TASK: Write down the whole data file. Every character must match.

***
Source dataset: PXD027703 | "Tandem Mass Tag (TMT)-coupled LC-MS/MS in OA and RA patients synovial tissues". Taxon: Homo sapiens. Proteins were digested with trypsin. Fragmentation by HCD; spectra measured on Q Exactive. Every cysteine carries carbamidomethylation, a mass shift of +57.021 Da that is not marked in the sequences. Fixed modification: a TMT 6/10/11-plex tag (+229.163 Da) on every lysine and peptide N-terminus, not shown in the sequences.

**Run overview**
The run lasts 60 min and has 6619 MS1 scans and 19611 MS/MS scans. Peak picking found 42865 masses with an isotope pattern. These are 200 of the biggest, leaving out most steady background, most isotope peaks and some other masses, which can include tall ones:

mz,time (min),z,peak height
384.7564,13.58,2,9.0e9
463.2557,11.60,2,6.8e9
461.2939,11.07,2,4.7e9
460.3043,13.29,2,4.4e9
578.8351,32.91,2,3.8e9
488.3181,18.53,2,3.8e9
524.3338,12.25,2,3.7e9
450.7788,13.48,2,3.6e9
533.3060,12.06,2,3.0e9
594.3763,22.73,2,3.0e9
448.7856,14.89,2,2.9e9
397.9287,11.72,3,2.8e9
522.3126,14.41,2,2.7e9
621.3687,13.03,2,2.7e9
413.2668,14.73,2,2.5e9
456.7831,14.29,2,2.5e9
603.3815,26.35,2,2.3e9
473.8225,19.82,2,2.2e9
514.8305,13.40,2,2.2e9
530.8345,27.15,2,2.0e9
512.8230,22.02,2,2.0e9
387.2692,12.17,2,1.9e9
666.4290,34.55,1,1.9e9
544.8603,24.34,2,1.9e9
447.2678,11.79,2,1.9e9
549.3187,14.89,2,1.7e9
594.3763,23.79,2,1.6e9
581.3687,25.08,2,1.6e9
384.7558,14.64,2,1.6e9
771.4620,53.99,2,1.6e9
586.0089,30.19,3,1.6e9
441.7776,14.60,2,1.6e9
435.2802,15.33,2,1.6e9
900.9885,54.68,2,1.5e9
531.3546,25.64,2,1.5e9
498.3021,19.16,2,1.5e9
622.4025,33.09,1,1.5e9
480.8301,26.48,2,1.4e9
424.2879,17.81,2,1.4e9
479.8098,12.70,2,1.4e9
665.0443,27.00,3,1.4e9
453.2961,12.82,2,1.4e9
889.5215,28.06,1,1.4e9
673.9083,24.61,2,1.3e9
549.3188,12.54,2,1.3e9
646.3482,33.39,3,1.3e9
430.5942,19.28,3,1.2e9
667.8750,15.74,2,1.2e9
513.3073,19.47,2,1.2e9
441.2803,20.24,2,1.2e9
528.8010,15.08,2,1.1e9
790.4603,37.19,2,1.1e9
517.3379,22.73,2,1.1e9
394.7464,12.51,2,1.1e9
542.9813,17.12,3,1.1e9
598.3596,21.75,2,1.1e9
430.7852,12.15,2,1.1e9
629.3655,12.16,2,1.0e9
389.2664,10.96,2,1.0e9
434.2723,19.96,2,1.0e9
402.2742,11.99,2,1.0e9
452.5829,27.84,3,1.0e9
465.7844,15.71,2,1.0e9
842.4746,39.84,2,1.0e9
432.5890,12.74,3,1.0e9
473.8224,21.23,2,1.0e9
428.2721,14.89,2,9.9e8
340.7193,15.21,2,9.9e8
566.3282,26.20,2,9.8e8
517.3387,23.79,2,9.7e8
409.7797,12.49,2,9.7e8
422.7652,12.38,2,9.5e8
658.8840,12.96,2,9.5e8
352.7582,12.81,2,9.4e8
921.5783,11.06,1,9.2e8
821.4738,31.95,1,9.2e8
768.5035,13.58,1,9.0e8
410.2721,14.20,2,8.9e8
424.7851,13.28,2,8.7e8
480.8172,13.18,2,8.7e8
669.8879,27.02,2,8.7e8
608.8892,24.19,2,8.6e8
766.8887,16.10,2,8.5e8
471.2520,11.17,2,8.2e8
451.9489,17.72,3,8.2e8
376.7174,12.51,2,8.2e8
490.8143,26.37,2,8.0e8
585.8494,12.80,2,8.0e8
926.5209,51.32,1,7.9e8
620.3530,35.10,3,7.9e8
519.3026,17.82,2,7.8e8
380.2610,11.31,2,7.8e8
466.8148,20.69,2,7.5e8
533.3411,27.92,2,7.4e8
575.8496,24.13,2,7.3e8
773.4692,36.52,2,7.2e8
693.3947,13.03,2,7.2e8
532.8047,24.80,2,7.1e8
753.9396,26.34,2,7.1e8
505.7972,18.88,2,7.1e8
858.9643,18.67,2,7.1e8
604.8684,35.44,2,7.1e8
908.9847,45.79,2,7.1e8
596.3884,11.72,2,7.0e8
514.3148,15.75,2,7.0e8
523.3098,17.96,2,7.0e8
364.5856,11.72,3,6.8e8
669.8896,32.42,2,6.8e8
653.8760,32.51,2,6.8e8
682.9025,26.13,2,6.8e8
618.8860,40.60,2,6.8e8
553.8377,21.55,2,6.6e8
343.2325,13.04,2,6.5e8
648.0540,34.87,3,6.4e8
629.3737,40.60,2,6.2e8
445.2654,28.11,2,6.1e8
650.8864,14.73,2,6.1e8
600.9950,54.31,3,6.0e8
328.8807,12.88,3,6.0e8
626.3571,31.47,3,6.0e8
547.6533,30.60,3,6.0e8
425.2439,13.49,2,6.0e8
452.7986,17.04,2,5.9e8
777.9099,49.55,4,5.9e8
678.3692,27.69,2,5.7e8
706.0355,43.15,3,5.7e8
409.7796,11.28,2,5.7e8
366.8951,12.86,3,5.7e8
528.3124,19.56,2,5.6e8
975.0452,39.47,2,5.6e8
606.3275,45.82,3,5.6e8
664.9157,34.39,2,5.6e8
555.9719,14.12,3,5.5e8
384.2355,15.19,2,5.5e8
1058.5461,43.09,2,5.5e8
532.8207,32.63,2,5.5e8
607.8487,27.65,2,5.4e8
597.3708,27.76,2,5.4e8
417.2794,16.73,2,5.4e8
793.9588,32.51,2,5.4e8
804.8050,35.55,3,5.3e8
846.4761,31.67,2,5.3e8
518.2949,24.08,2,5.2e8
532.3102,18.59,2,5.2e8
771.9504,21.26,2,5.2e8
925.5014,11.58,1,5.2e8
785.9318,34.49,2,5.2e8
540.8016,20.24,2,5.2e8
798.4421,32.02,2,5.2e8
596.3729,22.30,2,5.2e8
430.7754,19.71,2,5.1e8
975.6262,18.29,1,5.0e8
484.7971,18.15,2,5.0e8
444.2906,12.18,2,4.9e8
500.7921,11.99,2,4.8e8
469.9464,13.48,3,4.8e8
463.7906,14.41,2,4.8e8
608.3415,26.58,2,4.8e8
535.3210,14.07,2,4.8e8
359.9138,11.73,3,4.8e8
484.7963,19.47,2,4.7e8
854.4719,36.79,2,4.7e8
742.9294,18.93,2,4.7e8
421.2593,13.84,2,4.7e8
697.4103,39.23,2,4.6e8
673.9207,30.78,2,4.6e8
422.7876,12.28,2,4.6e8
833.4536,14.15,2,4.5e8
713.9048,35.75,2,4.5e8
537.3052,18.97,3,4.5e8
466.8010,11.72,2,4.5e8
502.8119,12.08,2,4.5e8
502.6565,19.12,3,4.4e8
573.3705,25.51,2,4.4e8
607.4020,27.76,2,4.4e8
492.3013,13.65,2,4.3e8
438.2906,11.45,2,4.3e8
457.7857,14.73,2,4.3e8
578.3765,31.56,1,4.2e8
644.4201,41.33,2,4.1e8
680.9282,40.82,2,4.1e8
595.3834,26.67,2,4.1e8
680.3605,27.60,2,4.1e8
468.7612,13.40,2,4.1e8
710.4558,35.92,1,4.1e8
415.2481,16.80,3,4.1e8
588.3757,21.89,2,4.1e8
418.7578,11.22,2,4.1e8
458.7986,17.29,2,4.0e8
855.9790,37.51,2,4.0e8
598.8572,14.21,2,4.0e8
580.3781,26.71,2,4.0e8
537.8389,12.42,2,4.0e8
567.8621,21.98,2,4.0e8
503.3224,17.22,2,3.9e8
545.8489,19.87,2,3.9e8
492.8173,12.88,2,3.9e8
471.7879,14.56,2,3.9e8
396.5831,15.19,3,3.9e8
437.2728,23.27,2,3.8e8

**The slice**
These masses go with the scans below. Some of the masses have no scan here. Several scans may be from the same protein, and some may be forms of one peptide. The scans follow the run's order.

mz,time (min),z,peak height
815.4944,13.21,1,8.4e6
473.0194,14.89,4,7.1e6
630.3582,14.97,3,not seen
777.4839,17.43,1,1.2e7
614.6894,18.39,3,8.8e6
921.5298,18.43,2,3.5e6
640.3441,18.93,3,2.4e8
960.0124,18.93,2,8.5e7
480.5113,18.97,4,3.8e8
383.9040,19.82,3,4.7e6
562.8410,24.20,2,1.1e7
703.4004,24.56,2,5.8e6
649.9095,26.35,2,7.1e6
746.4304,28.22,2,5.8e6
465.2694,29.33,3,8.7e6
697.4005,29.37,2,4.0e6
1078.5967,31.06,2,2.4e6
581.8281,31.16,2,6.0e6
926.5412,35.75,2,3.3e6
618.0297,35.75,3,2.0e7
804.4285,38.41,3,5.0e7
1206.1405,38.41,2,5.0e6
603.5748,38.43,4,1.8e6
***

Source dataset: PXD027703 | "Tandem Mass Tag (TMT)-coupled LC-MS/MS in OA and RA patients synovial tissues". Taxon: Homo sapiens. Proteins were digested with trypsin. Fragmentation by HCD; spectra measured on Q Exactive. Every cysteine carries carbamidomethylation, a mass shift of +57.021 Da that is not marked in the sequences. Fixed modification: a TMT 6/10/11-plex tag (+229.163 Da) on every lysine and peptide N-terminus, not shown in the sequences.

**Run overview**
The run lasts 60 min and has 6619 MS1 scans and 19611 MS/MS scans. Peak picking found 42865 masses with an isotope pattern. These are 200 of the biggest, leaving out most steady background, most isotope peaks and some other masses, which can include tall ones:

mz,time (min),z,peak height
384.7564,13.58,2,9.0e9
463.2557,11.60,2,6.8e9
461.2939,11.07,2,4.7e9
460.3043,13.29,2,4.4e9
578.8351,32.91,2,3.8e9
488.3181,18.53,2,3.8e9
524.3338,12.25,2,3.7e9
450.7788,13.48,2,3.6e9
533.3060,12.06,2,3.0e9
594.3763,22.73,2,3.0e9
448.7856,14.89,2,2.9e9
397.9287,11.72,3,2.8e9
522.3126,14.41,2,2.7e9
621.3687,13.03,2,2.7e9
413.2668,14.73,2,2.5e9
456.7831,14.29,2,2.5e9
603.3815,26.35,2,2.3e9
473.8225,19.82,2,2.2e9
514.8305,13.40,2,2.2e9
530.8345,27.15,2,2.0e9
512.8230,22.02,2,2.0e9
387.2692,12.17,2,1.9e9
666.4290,34.55,1,1.9e9
544.8603,24.34,2,1.9e9
447.2678,11.79,2,1.9e9
549.3187,14.89,2,1.7e9
594.3763,23.79,2,1.6e9
581.3687,25.08,2,1.6e9
384.7558,14.64,2,1.6e9
771.4620,53.99,2,1.6e9
586.0089,30.19,3,1.6e9
441.7776,14.60,2,1.6e9
435.2802,15.33,2,1.6e9
900.9885,54.68,2,1.5e9
531.3546,25.64,2,1.5e9
498.3021,19.16,2,1.5e9
622.4025,33.09,1,1.5e9
480.8301,26.48,2,1.4e9
424.2879,17.81,2,1.4e9
479.8098,12.70,2,1.4e9
665.0443,27.00,3,1.4e9
453.2961,12.82,2,1.4e9
889.5215,28.06,1,1.4e9
673.9083,24.61,2,1.3e9
549.3188,12.54,2,1.3e9
646.3482,33.39,3,1.3e9
430.5942,19.28,3,1.2e9
667.8750,15.74,2,1.2e9
513.3073,19.47,2,1.2e9
441.2803,20.24,2,1.2e9
528.8010,15.08,2,1.1e9
790.4603,37.19,2,1.1e9
517.3379,22.73,2,1.1e9
394.7464,12.51,2,1.1e9
542.9813,17.12,3,1.1e9
598.3596,21.75,2,1.1e9
430.7852,12.15,2,1.1e9
629.3655,12.16,2,1.0e9
389.2664,10.96,2,1.0e9
434.2723,19.96,2,1.0e9
402.2742,11.99,2,1.0e9
452.5829,27.84,3,1.0e9
465.7844,15.71,2,1.0e9
842.4746,39.84,2,1.0e9
432.5890,12.74,3,1.0e9
473.8224,21.23,2,1.0e9
428.2721,14.89,2,9.9e8
340.7193,15.21,2,9.9e8
566.3282,26.20,2,9.8e8
517.3387,23.79,2,9.7e8
409.7797,12.49,2,9.7e8
422.7652,12.38,2,9.5e8
658.8840,12.96,2,9.5e8
352.7582,12.81,2,9.4e8
921.5783,11.06,1,9.2e8
821.4738,31.95,1,9.2e8
768.5035,13.58,1,9.0e8
410.2721,14.20,2,8.9e8
424.7851,13.28,2,8.7e8
480.8172,13.18,2,8.7e8
669.8879,27.02,2,8.7e8
608.8892,24.19,2,8.6e8
766.8887,16.10,2,8.5e8
471.2520,11.17,2,8.2e8
451.9489,17.72,3,8.2e8
376.7174,12.51,2,8.2e8
490.8143,26.37,2,8.0e8
585.8494,12.80,2,8.0e8
926.5209,51.32,1,7.9e8
620.3530,35.10,3,7.9e8
519.3026,17.82,2,7.8e8
380.2610,11.31,2,7.8e8
466.8148,20.69,2,7.5e8
533.3411,27.92,2,7.4e8
575.8496,24.13,2,7.3e8
773.4692,36.52,2,7.2e8
693.3947,13.03,2,7.2e8
532.8047,24.80,2,7.1e8
753.9396,26.34,2,7.1e8
505.7972,18.88,2,7.1e8
858.9643,18.67,2,7.1e8
604.8684,35.44,2,7.1e8
908.9847,45.79,2,7.1e8
596.3884,11.72,2,7.0e8
514.3148,15.75,2,7.0e8
523.3098,17.96,2,7.0e8
364.5856,11.72,3,6.8e8
669.8896,32.42,2,6.8e8
653.8760,32.51,2,6.8e8
682.9025,26.13,2,6.8e8
618.8860,40.60,2,6.8e8
553.8377,21.55,2,6.6e8
343.2325,13.04,2,6.5e8
648.0540,34.87,3,6.4e8
629.3737,40.60,2,6.2e8
445.2654,28.11,2,6.1e8
650.8864,14.73,2,6.1e8
600.9950,54.31,3,6.0e8
328.8807,12.88,3,6.0e8
626.3571,31.47,3,6.0e8
547.6533,30.60,3,6.0e8
425.2439,13.49,2,6.0e8
452.7986,17.04,2,5.9e8
777.9099,49.55,4,5.9e8
678.3692,27.69,2,5.7e8
706.0355,43.15,3,5.7e8
409.7796,11.28,2,5.7e8
366.8951,12.86,3,5.7e8
528.3124,19.56,2,5.6e8
975.0452,39.47,2,5.6e8
606.3275,45.82,3,5.6e8
664.9157,34.39,2,5.6e8
555.9719,14.12,3,5.5e8
384.2355,15.19,2,5.5e8
1058.5461,43.09,2,5.5e8
532.8207,32.63,2,5.5e8
607.8487,27.65,2,5.4e8
597.3708,27.76,2,5.4e8
417.2794,16.73,2,5.4e8
793.9588,32.51,2,5.4e8
804.8050,35.55,3,5.3e8
846.4761,31.67,2,5.3e8
518.2949,24.08,2,5.2e8
532.3102,18.59,2,5.2e8
771.9504,21.26,2,5.2e8
925.5014,11.58,1,5.2e8
785.9318,34.49,2,5.2e8
540.8016,20.24,2,5.2e8
798.4421,32.02,2,5.2e8
596.3729,22.30,2,5.2e8
430.7754,19.71,2,5.1e8
975.6262,18.29,1,5.0e8
484.7971,18.15,2,5.0e8
444.2906,12.18,2,4.9e8
500.7921,11.99,2,4.8e8
469.9464,13.48,3,4.8e8
463.7906,14.41,2,4.8e8
608.3415,26.58,2,4.8e8
535.3210,14.07,2,4.8e8
359.9138,11.73,3,4.8e8
484.7963,19.47,2,4.7e8
854.4719,36.79,2,4.7e8
742.9294,18.93,2,4.7e8
421.2593,13.84,2,4.7e8
697.4103,39.23,2,4.6e8
673.9207,30.78,2,4.6e8
422.7876,12.28,2,4.6e8
833.4536,14.15,2,4.5e8
713.9048,35.75,2,4.5e8
537.3052,18.97,3,4.5e8
466.8010,11.72,2,4.5e8
502.8119,12.08,2,4.5e8
502.6565,19.12,3,4.4e8
573.3705,25.51,2,4.4e8
607.4020,27.76,2,4.4e8
492.3013,13.65,2,4.3e8
438.2906,11.45,2,4.3e8
457.7857,14.73,2,4.3e8
578.3765,31.56,1,4.2e8
644.4201,41.33,2,4.1e8
680.9282,40.82,2,4.1e8
595.3834,26.67,2,4.1e8
680.3605,27.60,2,4.1e8
468.7612,13.40,2,4.1e8
710.4558,35.92,1,4.1e8
415.2481,16.80,3,4.1e8
588.3757,21.89,2,4.1e8
418.7578,11.22,2,4.1e8
458.7986,17.29,2,4.0e8
855.9790,37.51,2,4.0e8
598.8572,14.21,2,4.0e8
580.3781,26.71,2,4.0e8
537.8389,12.42,2,4.0e8
567.8621,21.98,2,4.0e8
503.3224,17.22,2,3.9e8
545.8489,19.87,2,3.9e8
492.8173,12.88,2,3.9e8
471.7879,14.56,2,3.9e8
396.5831,15.19,3,3.9e8
437.2728,23.27,2,3.8e8

**The slice**
These masses go with the scans below. Some of the masses have no scan here. Several scans may be from the same protein, and some may be forms of one peptide. The scans follow the run's order.

mz,time (min),z,peak height
815.4944,13.21,1,8.4e6
473.0194,14.89,4,7.1e6
630.3582,14.97,3,not seen
777.4839,17.43,1,1.2e7
614.6894,18.39,3,8.8e6
921.5298,18.43,2,3.5e6
640.3441,18.93,3,2.4e8
960.0124,18.93,2,8.5e7
480.5113,18.97,4,3.8e8
383.9040,19.82,3,4.7e6
562.8410,24.20,2,1.1e7
703.4004,24.56,2,5.8e6
649.9095,26.35,2,7.1e6
746.4304,28.22,2,5.8e6
465.2694,29.33,3,8.7e6
697.4005,29.37,2,4.0e6
1078.5967,31.06,2,2.4e6
581.8281,31.16,2,6.0e6
926.5412,35.75,2,3.3e6
618.0297,35.75,3,2.0e7
804.4285,38.41,3,5.0e7
1206.1405,38.41,2,5.0e6
603.5748,38.43,4,1.8e6